Devoted to the Lord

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Reading the Word

Psalm 101:1–8 (ESV)

1 I will sing of steadfast love and justice; to you, O Lord, I will make music. 2 I will ponder the way that is blameless. Oh when will you come to me? I will walk with integrity of heart within my house; 3 I will not set before my eyes anything that is worthless. I hate the work of those who fall away; it shall not cling to me. 4 A perverse heart shall be far from me; I will know nothing of evil. 5 Whoever slanders his neighbor secretly I will destroy. Whoever has a haughty look and an arrogant heart I will not endure. 6 I will look with favor on the faithful in the land, that they may dwell with me; he who walks in the way that is blameless shall minister to me. 7 No one who practices deceit shall dwell in my house; no one who utters lies shall continue before my eyes. 8 Morning by morning I will destroy all the wicked in the land, cutting off all the evildoers from the city of the Lord.

Understanding and Applying the Word

The words of this psalm may seem harsh at first glance. The writer speaks of his devotion to the Lord, which is a good thing, but he also speaks of “destroying” those who slander and the wicked. However, when we read it in its proper context, the psalm becomes clear.

The words of Psalm 101 are from David, who was king in Israel. These words reflect his personal devotion to ruling according to the word of God and also his commitment to see to it that the entire government of Israel would be committed to the Lord. We know from Scripture that David failed on several accounts to live faithfully and that Israel’s government was often corrupted by sin. However, these words also point us to the one King descended from David who would be fully devoted to the will of God as well as to a day when the people would live under the rule of a just and righteous government. That King is Jesus, the King of kings and hope of all nations.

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False Praise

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Reading the Word

Psalm 78:32–37 (ESV)

32 In spite of all this, they still sinned; despite his wonders, they did not believe. 33 So he made their days vanish like a breath, and their years in terror. 34 When he killed them, they sought him; they repented and sought God earnestly. 35 They remembered that God was their rock, the Most High God their redeemer. 36 But they flattered him with their mouths; they lied to him with their tongues. 37 Their heart was not steadfast toward him; they were not faithful to his covenant.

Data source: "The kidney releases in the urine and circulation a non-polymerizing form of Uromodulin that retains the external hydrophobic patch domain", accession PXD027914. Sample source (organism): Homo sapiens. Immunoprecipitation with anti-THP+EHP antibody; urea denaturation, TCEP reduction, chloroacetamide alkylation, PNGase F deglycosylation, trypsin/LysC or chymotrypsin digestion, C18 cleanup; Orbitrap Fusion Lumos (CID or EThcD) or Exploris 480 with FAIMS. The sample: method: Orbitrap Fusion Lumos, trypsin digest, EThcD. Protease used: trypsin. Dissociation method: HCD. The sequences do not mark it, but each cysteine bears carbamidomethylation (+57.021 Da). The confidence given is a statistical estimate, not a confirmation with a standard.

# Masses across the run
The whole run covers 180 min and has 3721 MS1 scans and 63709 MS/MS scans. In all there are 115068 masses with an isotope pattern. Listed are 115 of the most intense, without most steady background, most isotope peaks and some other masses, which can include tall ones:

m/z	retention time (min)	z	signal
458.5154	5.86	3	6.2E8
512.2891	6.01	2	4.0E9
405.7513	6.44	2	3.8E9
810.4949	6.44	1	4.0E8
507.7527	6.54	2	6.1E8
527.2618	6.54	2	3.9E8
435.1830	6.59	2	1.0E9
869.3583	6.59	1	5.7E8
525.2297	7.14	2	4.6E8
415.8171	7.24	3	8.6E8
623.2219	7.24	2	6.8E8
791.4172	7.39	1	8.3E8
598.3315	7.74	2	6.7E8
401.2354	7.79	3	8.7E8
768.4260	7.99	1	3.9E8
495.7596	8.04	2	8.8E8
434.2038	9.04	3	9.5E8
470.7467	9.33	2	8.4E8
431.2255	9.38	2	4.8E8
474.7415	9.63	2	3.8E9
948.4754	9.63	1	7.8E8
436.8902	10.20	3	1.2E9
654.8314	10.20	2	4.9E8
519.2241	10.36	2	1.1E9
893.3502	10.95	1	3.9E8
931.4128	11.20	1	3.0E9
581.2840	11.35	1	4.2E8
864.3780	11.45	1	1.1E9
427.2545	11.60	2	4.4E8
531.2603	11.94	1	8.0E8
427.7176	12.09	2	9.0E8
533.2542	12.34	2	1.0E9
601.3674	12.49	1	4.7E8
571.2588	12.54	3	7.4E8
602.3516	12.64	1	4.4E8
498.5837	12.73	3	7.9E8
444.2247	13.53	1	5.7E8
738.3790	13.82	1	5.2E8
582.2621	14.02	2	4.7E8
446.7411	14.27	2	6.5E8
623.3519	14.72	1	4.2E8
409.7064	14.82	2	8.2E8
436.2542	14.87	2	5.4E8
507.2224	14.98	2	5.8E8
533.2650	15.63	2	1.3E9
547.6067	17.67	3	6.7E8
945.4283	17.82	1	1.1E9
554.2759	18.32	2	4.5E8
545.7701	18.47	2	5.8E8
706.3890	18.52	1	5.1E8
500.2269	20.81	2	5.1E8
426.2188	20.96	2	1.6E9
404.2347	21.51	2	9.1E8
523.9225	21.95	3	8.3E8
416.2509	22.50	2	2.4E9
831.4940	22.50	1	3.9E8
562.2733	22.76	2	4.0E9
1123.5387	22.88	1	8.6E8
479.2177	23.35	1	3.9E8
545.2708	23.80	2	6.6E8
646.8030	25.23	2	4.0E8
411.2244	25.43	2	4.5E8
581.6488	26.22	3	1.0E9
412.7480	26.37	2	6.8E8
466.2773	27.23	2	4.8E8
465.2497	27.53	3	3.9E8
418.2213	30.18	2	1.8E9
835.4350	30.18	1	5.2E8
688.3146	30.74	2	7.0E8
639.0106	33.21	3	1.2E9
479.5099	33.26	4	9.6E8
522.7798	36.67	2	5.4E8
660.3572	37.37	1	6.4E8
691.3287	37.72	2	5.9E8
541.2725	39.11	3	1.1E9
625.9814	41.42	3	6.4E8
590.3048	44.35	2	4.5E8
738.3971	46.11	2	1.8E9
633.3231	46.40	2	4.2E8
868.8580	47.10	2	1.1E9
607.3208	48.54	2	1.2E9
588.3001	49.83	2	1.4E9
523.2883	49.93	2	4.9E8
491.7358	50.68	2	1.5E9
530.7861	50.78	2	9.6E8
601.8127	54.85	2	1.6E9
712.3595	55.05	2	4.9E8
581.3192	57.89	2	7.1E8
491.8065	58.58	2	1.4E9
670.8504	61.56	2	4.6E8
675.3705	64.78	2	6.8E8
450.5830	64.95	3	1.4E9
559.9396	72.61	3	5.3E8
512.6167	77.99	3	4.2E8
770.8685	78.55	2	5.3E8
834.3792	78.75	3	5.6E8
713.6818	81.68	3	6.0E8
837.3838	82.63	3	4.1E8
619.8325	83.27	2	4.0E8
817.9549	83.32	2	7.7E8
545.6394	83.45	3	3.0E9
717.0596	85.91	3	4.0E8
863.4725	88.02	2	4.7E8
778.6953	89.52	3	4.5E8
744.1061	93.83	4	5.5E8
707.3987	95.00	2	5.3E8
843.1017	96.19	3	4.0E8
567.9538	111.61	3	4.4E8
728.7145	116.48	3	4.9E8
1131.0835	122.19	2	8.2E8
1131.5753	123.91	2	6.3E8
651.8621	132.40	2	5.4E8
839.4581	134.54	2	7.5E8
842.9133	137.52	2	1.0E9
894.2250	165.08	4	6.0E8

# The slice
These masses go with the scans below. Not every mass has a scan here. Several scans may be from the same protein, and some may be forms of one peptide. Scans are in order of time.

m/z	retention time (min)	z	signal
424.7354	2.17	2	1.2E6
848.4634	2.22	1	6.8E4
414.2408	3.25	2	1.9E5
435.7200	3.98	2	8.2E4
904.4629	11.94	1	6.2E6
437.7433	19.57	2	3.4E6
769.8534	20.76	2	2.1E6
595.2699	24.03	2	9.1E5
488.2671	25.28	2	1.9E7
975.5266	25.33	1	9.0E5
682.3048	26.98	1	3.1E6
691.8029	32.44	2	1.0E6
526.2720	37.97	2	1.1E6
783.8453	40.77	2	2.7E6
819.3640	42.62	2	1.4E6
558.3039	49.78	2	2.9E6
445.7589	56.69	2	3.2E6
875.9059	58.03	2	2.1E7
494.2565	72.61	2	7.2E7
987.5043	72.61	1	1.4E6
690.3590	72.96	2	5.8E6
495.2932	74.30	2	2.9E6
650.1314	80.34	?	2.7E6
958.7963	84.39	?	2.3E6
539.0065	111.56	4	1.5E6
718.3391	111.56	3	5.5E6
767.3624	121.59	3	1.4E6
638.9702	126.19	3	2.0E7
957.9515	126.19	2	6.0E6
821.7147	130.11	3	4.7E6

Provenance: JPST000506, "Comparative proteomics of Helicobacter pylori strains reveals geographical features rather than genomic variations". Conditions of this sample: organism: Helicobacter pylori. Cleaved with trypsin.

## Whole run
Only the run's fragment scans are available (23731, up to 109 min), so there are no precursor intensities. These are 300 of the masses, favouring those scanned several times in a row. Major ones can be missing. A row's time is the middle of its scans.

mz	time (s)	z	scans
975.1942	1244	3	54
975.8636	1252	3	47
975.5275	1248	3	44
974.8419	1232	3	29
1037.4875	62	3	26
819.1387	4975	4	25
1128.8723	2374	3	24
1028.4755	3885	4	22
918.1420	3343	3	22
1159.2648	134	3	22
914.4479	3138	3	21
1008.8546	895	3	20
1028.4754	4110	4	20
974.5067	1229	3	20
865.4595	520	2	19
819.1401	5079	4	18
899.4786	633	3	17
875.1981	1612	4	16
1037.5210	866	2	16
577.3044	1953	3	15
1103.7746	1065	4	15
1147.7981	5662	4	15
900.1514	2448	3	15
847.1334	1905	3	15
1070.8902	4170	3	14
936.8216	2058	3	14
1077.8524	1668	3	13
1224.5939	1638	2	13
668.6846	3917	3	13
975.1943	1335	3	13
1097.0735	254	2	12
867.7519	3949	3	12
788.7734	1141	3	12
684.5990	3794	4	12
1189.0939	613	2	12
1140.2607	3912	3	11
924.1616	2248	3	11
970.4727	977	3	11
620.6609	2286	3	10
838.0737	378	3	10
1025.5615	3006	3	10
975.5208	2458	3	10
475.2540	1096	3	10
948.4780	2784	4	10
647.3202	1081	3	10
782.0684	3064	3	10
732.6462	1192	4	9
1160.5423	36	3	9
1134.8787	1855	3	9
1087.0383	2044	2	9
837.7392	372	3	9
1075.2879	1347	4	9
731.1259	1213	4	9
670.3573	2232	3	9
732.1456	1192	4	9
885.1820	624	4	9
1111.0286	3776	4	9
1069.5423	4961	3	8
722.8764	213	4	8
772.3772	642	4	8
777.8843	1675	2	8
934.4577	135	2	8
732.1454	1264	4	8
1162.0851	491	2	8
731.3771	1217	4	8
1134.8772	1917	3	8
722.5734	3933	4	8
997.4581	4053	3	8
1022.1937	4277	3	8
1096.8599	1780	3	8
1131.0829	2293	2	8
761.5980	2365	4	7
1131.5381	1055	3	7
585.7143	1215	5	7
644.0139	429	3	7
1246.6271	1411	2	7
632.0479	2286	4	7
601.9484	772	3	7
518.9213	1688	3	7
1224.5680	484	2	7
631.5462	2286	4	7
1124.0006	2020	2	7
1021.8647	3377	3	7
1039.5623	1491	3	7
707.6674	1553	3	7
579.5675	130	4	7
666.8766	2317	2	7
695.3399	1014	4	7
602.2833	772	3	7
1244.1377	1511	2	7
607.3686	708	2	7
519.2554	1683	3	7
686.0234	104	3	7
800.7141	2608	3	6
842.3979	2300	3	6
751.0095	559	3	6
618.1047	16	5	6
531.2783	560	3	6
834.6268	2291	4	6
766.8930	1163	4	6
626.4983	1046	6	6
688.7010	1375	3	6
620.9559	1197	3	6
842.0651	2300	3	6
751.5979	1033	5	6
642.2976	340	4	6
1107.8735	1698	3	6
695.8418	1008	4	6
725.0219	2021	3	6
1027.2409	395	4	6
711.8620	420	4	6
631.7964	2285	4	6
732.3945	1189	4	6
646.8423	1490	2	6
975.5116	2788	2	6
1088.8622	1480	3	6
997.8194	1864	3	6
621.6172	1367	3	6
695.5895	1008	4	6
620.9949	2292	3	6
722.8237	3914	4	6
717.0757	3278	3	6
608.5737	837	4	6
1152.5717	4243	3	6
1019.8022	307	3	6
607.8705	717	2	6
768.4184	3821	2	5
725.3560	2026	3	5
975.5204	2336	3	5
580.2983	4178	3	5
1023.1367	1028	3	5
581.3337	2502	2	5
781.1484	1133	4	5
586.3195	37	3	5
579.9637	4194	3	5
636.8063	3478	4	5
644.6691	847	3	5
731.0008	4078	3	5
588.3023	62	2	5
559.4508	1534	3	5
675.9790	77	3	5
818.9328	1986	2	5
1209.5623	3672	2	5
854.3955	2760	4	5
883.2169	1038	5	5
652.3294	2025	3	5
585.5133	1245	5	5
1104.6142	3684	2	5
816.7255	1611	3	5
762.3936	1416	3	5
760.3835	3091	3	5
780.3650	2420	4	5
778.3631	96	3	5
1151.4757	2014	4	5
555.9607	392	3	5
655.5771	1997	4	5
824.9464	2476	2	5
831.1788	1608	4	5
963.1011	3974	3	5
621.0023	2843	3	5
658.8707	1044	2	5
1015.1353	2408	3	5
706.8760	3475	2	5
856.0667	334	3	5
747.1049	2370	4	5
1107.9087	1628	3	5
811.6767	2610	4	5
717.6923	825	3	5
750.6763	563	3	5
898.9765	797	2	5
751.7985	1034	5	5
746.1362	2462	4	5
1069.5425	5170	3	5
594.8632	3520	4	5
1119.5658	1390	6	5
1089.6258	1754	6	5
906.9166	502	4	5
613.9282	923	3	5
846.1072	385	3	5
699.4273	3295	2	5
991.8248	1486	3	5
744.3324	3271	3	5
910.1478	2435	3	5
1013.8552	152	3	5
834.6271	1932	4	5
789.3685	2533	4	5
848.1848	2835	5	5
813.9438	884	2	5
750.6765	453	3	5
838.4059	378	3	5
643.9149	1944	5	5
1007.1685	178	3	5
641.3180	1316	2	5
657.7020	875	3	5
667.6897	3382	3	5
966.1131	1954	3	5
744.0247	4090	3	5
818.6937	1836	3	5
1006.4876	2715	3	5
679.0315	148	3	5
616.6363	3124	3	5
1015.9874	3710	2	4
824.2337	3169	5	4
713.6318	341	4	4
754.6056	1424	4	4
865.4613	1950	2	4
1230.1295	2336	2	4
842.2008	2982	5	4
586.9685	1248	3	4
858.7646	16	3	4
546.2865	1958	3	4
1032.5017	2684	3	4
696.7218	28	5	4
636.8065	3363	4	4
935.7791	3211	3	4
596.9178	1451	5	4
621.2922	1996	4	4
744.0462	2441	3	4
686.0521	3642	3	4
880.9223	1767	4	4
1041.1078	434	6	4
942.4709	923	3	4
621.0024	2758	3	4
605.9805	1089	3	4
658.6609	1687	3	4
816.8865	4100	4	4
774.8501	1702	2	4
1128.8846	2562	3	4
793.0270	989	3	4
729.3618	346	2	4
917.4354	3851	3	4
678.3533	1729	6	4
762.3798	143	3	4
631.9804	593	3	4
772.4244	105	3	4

Understanding and Applying the Word

Even after God punished the people for grumbling and complaining, they did not believe. They were afraid to enter the Promised Land and instead desired to return to Egypt. God punished the people by banishing them to wander in the desert for forty years until the entire generation had passed away. They would never enter the land that God was delivering them to. The people seemed to turn to God as a result of his discipline, but it turned out to be superficial only. Over time, the people showed their unfaithfulness and true relationship with God by turning away.

It is often in times of difficulty that people call out to God for help. Often, when God shows his grace and mercy, those same people make vows to God and say many flattering things about him that soon fade away. Instead of fully trusting in him, they go back to their old ways and forget about God until trouble comes again. This reveals the sinful heart that only uses God to serve self. Let us pray to God that our love for him would be genuine and through every circumstance we find ourselves in.

**Shaped by the Word is a daily Bible reading devotional. Please use the links at the bottom to subscribe to this page. You can also share this post with your friends through social media using the buttons below. Thanks for reading!